This could be an unpopular post. Forewarning. Also, it’s not really a foodie post. Ah well. Good to break format once in a while.
Two things happened yesterday. A MUCH prayed for baby was born to a friend of mine—healthy and well, despite some early indications that it would not be so.
And the artist Prince died.
The contrast of these two things struck me this morning. I watched brief clips of people flooding the streets singing Prince’s music, weeping, while the city of Minneapolis draped itself in purple. And I thought how interesting it is, that we take so personally, so intimately, the loss of someone we never truly knew, because of how his work impacted our lives. And it made me think about how we value those around us.
Is value imparted because of how a person made us feel? Or because of the work they contributed to the world? Or because of who they knew? Is the life of Prince more valuable than the life of the baby that was born yesterday?
. . . My perspective is different because my heart was not tied to Prince’s music the way so many of my peer’s hearts are. He was amazing! And I am certain, now, that I missed out. I wish my teen years had been a little more touched by his work. But my perspective lends me a emotional distance. And here’s what I believe: Every life should be draped in purple.
Not because of what we bring with our accomplishments (or the lack of them). Not because of who we know (or don’t). Not because of the various social media votes we receive in all their numerous forms. But because of the intrinsic value placed on us from before the dawn of time by the hand of God. (This is the probably-unpopular part of the post I warned you about). I believe this with my whole heart. Every life, no matter how small, accomplished, flawed, broken, criminal, or deserving of death . . . no matter how celebrated, revered, awarded, or enthroned, has value. Only because God made it and God can redeem it. Even the very worst. Because, if I can’t believe this, then there is no hope. We are all capable of the very best—and the very worst.
So here’s what I’m doing today. I’m draping you all in purple. Every face I see today. Every voice I hear. Every man, woman, child, and unborn baby. I’m throwing that royal color around you in my heart and mind. Your life has intrinsic value. You are beautiful and loved and important. You are worth singing in the streets for. You are worth illuminated bridges and buildings.
You matter because God said so.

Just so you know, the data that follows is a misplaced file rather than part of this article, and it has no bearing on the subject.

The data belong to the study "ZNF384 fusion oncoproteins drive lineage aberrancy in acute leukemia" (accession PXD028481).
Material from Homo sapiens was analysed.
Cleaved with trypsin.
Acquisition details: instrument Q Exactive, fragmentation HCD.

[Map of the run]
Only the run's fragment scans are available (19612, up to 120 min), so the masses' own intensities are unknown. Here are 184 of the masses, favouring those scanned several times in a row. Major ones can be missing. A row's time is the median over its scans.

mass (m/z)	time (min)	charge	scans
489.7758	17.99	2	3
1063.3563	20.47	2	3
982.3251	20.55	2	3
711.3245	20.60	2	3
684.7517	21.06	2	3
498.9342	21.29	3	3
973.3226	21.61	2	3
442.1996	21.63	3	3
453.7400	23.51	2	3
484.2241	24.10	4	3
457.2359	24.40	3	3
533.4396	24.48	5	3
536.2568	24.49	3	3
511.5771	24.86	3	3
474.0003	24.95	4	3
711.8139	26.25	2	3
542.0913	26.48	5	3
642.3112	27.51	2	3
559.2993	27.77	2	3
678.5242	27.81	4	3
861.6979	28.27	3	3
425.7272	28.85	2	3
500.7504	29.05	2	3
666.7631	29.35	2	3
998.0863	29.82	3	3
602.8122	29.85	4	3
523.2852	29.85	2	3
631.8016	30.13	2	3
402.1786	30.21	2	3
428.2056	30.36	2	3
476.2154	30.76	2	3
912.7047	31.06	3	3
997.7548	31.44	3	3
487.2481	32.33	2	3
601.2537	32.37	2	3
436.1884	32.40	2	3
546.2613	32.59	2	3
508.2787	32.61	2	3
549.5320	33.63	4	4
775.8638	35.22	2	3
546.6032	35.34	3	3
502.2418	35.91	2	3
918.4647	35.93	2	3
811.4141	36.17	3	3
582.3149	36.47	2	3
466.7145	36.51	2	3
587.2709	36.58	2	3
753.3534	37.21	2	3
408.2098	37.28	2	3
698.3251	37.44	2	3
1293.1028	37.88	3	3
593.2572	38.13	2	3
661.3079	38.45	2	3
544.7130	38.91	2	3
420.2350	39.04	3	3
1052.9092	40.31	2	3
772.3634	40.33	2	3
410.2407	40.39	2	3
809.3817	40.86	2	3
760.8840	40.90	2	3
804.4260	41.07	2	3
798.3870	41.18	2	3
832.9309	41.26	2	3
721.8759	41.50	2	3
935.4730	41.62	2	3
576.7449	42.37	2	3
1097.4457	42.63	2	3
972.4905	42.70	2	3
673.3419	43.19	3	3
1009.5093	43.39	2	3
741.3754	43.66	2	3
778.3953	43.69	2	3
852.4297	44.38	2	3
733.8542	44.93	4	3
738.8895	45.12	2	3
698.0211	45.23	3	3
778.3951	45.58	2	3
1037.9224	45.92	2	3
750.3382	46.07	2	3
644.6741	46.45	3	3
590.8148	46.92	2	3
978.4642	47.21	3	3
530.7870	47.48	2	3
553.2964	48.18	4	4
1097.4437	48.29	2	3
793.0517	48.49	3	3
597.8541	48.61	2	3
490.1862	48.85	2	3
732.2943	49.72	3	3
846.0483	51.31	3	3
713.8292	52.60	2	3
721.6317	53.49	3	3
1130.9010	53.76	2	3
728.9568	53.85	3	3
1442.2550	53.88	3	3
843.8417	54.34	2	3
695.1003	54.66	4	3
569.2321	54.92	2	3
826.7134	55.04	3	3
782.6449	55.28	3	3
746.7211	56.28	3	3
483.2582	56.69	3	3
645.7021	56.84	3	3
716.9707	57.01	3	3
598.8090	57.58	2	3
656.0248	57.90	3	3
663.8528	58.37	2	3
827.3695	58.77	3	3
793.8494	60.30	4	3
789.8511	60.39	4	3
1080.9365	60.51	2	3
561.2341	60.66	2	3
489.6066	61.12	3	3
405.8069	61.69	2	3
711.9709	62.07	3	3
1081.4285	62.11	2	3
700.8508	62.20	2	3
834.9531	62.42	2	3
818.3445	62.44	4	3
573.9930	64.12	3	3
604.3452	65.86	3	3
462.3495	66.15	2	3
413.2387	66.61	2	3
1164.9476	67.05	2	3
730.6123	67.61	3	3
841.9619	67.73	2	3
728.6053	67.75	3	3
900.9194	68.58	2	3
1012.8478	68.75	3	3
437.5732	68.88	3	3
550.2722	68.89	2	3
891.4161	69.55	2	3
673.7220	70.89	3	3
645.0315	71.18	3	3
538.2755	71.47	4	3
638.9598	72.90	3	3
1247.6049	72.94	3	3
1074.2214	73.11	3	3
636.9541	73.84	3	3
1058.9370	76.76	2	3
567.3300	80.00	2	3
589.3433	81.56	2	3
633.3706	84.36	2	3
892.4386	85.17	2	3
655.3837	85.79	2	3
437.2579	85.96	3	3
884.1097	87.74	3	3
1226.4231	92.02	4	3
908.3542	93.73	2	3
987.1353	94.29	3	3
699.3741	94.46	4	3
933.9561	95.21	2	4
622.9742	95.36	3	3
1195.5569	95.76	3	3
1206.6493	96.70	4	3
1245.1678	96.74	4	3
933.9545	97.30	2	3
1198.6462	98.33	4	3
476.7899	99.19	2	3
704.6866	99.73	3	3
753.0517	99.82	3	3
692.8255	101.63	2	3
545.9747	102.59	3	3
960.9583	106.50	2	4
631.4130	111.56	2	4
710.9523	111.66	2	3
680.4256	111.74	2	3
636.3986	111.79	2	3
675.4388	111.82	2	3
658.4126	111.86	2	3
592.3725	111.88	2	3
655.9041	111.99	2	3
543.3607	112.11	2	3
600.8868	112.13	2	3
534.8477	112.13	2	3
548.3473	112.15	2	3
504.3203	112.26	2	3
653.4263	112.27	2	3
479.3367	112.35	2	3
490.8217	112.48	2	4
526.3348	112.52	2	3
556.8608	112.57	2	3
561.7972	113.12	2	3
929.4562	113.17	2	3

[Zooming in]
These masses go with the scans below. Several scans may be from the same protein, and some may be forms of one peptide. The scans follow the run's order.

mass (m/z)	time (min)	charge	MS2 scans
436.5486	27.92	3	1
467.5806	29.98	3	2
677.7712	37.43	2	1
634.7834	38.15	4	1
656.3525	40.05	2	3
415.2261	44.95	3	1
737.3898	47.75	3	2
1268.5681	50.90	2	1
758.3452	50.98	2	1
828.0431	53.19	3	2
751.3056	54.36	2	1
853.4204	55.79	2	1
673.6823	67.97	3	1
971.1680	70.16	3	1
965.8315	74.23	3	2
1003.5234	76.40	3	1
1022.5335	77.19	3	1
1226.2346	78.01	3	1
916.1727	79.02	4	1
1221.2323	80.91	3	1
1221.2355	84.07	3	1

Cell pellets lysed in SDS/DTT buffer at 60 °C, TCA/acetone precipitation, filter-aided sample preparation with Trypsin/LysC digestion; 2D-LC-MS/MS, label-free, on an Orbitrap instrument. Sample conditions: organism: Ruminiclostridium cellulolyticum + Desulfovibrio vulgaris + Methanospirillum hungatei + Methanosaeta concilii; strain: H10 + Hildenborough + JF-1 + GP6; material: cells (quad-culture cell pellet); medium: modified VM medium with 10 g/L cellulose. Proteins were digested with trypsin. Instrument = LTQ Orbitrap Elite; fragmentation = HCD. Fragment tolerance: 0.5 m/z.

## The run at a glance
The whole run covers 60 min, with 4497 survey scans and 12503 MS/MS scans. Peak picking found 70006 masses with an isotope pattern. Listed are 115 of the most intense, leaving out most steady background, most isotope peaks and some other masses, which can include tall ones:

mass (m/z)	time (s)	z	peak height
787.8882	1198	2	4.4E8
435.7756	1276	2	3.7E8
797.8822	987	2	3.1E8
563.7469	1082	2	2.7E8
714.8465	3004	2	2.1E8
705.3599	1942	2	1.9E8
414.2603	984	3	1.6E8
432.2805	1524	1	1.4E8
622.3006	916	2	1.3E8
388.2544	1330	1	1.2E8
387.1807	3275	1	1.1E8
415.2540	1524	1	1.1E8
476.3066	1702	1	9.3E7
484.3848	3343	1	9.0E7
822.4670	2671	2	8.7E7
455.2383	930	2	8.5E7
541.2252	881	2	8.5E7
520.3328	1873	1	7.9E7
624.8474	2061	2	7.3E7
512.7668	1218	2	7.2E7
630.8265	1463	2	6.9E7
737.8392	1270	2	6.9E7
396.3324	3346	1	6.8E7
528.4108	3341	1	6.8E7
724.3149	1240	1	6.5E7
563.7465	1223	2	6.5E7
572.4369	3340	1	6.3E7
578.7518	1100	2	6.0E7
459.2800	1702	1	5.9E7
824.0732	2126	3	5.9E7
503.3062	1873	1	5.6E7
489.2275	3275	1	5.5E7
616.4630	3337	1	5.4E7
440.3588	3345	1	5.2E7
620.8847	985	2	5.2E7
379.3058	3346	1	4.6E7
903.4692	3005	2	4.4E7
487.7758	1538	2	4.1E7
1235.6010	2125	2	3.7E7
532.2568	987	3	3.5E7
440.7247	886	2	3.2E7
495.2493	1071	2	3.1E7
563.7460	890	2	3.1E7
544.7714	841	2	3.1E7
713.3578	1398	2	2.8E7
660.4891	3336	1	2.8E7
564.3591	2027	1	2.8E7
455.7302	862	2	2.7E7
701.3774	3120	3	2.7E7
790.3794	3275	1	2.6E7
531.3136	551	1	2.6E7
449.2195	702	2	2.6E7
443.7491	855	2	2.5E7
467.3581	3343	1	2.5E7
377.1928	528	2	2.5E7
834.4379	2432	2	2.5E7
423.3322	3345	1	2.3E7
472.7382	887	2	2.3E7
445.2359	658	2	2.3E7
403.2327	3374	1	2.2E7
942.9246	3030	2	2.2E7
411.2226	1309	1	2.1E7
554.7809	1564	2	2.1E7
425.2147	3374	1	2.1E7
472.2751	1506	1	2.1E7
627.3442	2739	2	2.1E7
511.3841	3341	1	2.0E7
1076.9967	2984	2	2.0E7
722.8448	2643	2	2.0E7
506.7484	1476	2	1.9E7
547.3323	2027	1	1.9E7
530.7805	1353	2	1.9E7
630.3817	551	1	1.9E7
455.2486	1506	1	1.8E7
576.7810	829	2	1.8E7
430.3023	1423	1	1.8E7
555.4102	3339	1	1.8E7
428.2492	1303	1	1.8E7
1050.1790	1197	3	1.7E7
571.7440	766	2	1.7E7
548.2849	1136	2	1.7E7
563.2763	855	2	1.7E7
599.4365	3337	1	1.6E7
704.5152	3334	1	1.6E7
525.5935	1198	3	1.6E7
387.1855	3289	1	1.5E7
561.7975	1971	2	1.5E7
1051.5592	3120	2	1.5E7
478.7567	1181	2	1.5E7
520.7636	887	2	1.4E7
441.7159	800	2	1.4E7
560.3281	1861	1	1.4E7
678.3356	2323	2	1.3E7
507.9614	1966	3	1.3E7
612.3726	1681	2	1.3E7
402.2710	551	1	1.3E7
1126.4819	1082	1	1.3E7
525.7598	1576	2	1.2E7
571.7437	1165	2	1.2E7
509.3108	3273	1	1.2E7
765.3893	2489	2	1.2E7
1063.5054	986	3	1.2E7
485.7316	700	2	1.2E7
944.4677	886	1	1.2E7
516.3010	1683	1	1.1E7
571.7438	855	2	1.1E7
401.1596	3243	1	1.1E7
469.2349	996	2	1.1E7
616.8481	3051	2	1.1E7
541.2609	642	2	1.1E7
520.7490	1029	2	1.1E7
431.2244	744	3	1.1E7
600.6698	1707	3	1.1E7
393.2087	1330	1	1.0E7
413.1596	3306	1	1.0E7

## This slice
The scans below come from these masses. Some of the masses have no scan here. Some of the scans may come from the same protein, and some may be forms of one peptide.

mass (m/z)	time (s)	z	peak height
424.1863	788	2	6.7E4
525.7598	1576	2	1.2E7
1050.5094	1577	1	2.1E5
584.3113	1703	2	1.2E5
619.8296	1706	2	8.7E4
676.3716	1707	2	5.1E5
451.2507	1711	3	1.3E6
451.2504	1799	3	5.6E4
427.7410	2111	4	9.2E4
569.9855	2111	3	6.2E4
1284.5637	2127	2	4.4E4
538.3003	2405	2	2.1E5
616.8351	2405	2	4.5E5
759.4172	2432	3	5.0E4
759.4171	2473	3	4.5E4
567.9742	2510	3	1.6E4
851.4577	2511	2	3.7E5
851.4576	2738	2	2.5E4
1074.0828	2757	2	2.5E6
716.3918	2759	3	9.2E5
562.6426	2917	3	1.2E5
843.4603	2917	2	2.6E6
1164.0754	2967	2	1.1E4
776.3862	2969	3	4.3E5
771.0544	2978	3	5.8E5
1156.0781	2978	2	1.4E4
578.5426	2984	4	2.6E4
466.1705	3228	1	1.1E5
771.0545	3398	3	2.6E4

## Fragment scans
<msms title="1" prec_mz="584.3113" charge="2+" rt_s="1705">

And I’m pretty sure He’s got a corner on the market when it comes to that kind of thing.
Right. I’m done. Off my soapbox.
Back to typical posts about my kitchen, things my kids say, and soup.
“One may think of a diver, first reducing himself to nakedness, then glancing in mid-air, then gone with a splash, vanished, rushing down through green and warm water into black and cold water, down through increasing pressure into the death-like region of ooze and slime and old decay; then up again, back to colour and light, his lungs almost bursting, till suddenly he breaks surface again, holding in his hand the dripping, precious thing that he went down to recover.”
—C.S. Lewis (Miracles)
I’m going to start off with a note acknowledging that this is a bold, personal post and I know not everyone reading it will agree or appreciate that I felt the need to post it. And that’s okay.
I have loved C.S. Lewis’s quote—or word picture rather—since the first time I read it.
It gives such clarity to the theological truths I live by. This idea of foolish, extravert Grace that strips down to nothing, and descends even farther—so far as to be cloaked by death, but not consumed. And all for something He considered precious, though by all appearances and realities, the “prize” wasn’t worth the cost it required to obtain it.
The very act of God’s plunge gave it value.
Lost things are given value—worth—by the one who searches.
This Sunday we celebrate Easter—the death of death. The plunge and rise of Christ for the sake of me, and you, and every broken heart that ever was or will ever be. It’s a celebration of all the “Re.” —Restoration and Rebirth, Rejuvenation, and Relationship if only we accept the outstretched hand and the offer of air.
This is a blog about food. About the things that nourish need. And I’ll be first in line to admit that my need goes far beyond physical. I crave wholeness in every aspect. Physical and mental, emotional, and spiritual. And praise God, who sent His one and only Son to earth, to plunge and rise again, that He refused to leave those needs unmet—yours and mine.